To The Daily Sun,
Today my colleague, Joan Cormier and I attended a special Pleasant Street School Pride Week closing assembly. We went because we were told that we were going to be presented with a check to establish a scholarship with our organization under the name the Pleasant Street School Pride Award.
When we arrived, we were greeted by Mr. David Levesque, the principal of Pleasant Street School.
We were also introduced to representatives from the St. Vincent de Paul Society and the Got Lunch program. Each of us was surprised to see all of the commotion going on as we entered the gym/cafeteria. The students were assembled and seated on the floor and after a few minutes, Mr. Levesque took the microphone and all was quiet. The principal proceed to tell everyone in attendance, students, teachers, staff, parents and grandparents about the reason for coming together. There was to be a talent show that afternoon to conclude the school's celebration of Pride Week, but before the talent show, there was to be a presentation ceremony.
One by one, each of the organizations mentioned above were introduced and a presentation was made. The first group was the St. Vincent de Paul Society. Mr. Levesque uncovered three or four very large draped containers. He told the SVdP president, Erika Johnson, that the students were asked to bring in toothbrushes, toothpaste, mouthwash and canned goods and they had brought in so much more than he had ever expected. Mrs. Johnson told the children a little about St. Vincent's mission in Laconia and thanked them for being so generous and giving to others.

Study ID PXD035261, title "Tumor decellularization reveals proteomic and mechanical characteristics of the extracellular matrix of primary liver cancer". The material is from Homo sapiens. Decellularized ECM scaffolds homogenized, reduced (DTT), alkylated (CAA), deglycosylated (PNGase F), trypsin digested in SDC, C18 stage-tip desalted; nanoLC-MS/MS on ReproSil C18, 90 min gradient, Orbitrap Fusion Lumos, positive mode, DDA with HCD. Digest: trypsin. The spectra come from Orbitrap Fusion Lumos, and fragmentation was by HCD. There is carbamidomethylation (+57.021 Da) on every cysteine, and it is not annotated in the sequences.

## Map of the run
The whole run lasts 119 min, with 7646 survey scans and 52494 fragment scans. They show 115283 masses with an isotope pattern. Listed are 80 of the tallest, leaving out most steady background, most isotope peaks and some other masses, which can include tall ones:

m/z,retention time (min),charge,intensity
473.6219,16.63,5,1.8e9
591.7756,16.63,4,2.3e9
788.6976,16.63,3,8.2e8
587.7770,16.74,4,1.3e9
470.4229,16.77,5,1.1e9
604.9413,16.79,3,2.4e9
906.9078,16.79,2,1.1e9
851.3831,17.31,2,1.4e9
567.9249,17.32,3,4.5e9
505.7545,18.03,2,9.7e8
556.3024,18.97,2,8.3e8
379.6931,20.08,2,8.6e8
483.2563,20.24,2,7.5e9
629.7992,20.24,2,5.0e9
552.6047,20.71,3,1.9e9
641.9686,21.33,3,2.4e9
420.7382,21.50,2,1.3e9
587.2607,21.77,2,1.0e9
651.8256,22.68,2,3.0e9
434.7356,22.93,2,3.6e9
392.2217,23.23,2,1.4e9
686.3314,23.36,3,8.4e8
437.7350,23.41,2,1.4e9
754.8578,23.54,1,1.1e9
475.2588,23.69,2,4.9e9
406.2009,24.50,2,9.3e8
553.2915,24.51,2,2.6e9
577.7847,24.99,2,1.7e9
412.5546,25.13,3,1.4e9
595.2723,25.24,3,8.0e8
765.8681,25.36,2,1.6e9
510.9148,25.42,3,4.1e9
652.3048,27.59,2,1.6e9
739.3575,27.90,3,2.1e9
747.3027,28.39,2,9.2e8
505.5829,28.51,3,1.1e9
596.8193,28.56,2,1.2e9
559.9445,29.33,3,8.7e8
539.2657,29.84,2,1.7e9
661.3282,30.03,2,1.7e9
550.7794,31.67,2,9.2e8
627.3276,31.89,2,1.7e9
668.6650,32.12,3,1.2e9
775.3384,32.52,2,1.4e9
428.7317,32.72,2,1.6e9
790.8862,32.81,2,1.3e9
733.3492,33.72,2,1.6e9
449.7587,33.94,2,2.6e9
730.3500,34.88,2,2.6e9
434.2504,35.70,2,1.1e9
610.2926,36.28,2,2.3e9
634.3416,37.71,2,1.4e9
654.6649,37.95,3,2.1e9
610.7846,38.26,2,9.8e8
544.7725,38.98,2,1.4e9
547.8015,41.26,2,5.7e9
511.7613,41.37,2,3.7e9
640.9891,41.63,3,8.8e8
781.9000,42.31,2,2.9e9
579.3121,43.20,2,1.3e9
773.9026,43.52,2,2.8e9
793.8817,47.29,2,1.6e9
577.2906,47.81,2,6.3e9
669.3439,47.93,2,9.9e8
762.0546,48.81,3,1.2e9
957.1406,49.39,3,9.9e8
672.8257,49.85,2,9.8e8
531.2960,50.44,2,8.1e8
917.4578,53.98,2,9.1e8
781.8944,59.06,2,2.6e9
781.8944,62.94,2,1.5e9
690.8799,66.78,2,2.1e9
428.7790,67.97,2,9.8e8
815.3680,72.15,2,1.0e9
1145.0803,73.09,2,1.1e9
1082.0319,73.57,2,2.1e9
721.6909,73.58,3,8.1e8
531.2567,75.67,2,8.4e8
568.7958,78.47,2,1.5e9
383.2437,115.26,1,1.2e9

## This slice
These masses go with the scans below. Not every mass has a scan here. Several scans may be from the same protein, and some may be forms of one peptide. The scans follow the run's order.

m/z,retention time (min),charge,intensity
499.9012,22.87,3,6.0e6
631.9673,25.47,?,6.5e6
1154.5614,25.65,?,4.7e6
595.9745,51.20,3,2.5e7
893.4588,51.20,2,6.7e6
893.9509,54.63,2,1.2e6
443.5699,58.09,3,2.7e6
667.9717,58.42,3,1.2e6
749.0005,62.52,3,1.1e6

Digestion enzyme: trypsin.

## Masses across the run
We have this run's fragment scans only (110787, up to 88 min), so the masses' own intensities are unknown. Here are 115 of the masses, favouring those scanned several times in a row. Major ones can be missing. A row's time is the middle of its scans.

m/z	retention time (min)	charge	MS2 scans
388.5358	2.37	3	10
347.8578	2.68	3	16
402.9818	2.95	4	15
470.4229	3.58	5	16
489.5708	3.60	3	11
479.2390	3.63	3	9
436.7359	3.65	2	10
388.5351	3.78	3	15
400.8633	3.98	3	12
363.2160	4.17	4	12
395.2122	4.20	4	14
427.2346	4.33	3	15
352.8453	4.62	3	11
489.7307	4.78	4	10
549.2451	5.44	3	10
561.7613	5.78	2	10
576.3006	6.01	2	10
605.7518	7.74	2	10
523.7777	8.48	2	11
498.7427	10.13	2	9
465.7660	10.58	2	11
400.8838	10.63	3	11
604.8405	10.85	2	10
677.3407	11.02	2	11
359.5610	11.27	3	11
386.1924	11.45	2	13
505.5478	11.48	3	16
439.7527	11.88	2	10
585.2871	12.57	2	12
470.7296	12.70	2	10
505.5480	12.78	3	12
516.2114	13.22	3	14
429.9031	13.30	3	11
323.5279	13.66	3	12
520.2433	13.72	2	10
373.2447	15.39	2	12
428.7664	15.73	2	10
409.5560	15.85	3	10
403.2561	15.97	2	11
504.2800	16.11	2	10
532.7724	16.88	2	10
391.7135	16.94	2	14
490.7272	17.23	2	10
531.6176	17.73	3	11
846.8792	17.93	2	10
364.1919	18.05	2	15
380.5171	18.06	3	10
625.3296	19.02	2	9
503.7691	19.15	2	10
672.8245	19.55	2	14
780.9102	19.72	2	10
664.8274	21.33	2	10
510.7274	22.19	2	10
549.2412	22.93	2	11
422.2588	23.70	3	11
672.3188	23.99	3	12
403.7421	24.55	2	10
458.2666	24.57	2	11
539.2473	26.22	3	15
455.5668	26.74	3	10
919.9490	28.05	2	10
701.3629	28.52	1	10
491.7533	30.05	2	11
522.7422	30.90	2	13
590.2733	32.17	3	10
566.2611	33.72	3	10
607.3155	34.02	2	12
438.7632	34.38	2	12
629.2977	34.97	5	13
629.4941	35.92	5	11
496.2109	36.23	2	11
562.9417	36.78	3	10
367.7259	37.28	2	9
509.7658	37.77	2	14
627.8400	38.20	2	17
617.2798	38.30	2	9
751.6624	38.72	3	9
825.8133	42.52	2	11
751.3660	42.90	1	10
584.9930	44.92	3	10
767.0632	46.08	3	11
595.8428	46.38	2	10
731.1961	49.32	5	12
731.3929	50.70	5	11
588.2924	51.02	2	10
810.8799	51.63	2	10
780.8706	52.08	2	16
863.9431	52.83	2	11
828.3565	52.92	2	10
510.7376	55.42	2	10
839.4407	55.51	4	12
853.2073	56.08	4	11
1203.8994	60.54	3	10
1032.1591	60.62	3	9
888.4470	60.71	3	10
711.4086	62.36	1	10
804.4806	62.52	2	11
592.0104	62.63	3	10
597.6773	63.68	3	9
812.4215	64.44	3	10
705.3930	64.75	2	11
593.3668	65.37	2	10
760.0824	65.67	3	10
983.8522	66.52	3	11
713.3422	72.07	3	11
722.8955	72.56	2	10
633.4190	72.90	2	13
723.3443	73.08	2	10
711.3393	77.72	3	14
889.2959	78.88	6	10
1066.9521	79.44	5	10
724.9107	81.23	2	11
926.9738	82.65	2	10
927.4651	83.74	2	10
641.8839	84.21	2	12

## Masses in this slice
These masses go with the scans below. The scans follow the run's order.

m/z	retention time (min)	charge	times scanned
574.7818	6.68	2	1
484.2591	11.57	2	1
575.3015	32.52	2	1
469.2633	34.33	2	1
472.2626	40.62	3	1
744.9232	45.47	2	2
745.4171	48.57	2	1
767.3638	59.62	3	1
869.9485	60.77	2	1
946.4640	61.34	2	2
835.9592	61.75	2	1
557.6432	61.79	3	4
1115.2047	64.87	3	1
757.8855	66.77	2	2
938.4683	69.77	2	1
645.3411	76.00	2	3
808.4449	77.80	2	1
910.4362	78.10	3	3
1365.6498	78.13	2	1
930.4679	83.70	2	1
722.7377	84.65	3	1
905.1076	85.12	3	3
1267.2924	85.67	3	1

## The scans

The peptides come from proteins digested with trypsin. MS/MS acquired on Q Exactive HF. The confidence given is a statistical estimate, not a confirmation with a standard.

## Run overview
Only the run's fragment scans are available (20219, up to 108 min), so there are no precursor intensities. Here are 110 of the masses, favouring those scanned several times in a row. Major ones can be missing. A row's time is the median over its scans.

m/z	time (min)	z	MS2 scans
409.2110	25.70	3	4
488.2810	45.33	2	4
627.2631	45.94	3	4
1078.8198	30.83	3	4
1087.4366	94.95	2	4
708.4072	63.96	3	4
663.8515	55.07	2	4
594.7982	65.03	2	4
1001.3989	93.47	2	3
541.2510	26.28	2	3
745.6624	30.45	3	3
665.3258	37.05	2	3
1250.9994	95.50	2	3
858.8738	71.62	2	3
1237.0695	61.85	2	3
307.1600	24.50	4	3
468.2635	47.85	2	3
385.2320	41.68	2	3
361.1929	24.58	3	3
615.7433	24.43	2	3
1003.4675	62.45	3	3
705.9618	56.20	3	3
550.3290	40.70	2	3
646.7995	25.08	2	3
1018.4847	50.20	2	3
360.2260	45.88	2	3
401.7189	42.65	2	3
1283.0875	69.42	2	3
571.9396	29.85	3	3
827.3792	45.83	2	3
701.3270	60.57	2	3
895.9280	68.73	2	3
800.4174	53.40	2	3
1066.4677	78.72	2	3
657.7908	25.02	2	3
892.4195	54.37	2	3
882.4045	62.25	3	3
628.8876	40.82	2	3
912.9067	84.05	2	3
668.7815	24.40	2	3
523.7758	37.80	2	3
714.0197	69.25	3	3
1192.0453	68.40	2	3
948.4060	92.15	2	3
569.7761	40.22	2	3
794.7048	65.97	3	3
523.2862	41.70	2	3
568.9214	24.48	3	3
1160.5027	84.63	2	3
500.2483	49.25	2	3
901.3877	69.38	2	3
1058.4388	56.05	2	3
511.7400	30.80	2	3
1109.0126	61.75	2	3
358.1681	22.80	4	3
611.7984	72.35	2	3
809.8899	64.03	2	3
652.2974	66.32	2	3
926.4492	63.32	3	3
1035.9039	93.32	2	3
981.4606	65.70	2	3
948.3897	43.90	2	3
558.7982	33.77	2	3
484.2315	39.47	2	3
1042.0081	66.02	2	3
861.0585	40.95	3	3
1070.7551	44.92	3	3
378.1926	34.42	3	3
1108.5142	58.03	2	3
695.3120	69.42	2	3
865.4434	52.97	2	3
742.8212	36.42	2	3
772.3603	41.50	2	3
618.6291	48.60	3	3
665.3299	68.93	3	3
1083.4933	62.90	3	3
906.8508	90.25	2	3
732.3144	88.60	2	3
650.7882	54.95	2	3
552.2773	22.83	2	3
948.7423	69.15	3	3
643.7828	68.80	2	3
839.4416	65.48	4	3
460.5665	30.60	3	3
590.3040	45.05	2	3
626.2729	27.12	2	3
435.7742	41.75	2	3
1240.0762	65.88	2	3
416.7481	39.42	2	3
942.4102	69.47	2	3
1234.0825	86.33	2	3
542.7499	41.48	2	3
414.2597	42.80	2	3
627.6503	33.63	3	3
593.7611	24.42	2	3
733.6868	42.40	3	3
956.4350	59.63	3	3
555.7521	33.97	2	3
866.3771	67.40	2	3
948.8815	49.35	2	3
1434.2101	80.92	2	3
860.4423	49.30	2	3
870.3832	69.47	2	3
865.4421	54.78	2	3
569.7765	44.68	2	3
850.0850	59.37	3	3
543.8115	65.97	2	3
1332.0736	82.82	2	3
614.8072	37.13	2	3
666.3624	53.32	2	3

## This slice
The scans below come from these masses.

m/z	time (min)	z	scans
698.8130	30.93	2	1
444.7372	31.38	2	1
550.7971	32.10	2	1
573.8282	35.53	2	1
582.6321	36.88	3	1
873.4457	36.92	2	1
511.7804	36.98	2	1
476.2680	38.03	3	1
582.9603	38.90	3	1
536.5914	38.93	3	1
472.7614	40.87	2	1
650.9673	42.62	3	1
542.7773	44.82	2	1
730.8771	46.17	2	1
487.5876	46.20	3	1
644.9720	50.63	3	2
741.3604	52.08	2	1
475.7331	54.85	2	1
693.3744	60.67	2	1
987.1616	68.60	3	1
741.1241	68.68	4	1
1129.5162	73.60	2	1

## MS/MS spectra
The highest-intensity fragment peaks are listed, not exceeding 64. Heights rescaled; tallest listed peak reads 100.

Next, Mr. Levesque introduced two representatives from the Got Lunch program. Again, containers were undraped revealing more than 600 jars of peanut butter and jelly which the students had brought to school to give to the Got Lunch program. The students were told about the Got Lunch program and how there jars would be used to feed so kids in Laconia. They thanked the students on behalf of the program and the children of Laconia who would go hungry without their help.
Our turn came next and we were presented a check to establish as scholarship called the Pleasant Street School Pride Award. The award is to be given to a graduating LHS student who had attended Pleasant Street School. The check was very generous, and money raised came through a year-long penny drive.
That's dedication. We explained who we were to the students, explained a little about what scholarships where and what they could mean to them and thanked them for their gift.
So many things impressed us that afternoon. First, there was the leadership of the principal of the school spearheading a program to teach the students about their community and ways to give back to the community and help others. To me, this is something that needs to be taught, it does not come naturally.
Next, there was the dedication and enthusiasm of the teachers and the paraprofessionals of the school. We know that a great idea can be brought forth, but unless you have the guidance, encouragement and enthusiasm of the staff behind the vision, it will not work.
The parents and families of the students are also to be commended. What a wonderful response of food, and toiletries coming from so many homes. Homes where giving and serving are being taught and modeled.
Then there were the students — so engaged, so well behaved and so happy to be involved in this project. Looking into the faces of some of the kids, you could see that they were proud of themselves. I guess the "Pride Award" was an appropriate name for the scholarship they chose.
Lakes Region Scholarship Foundation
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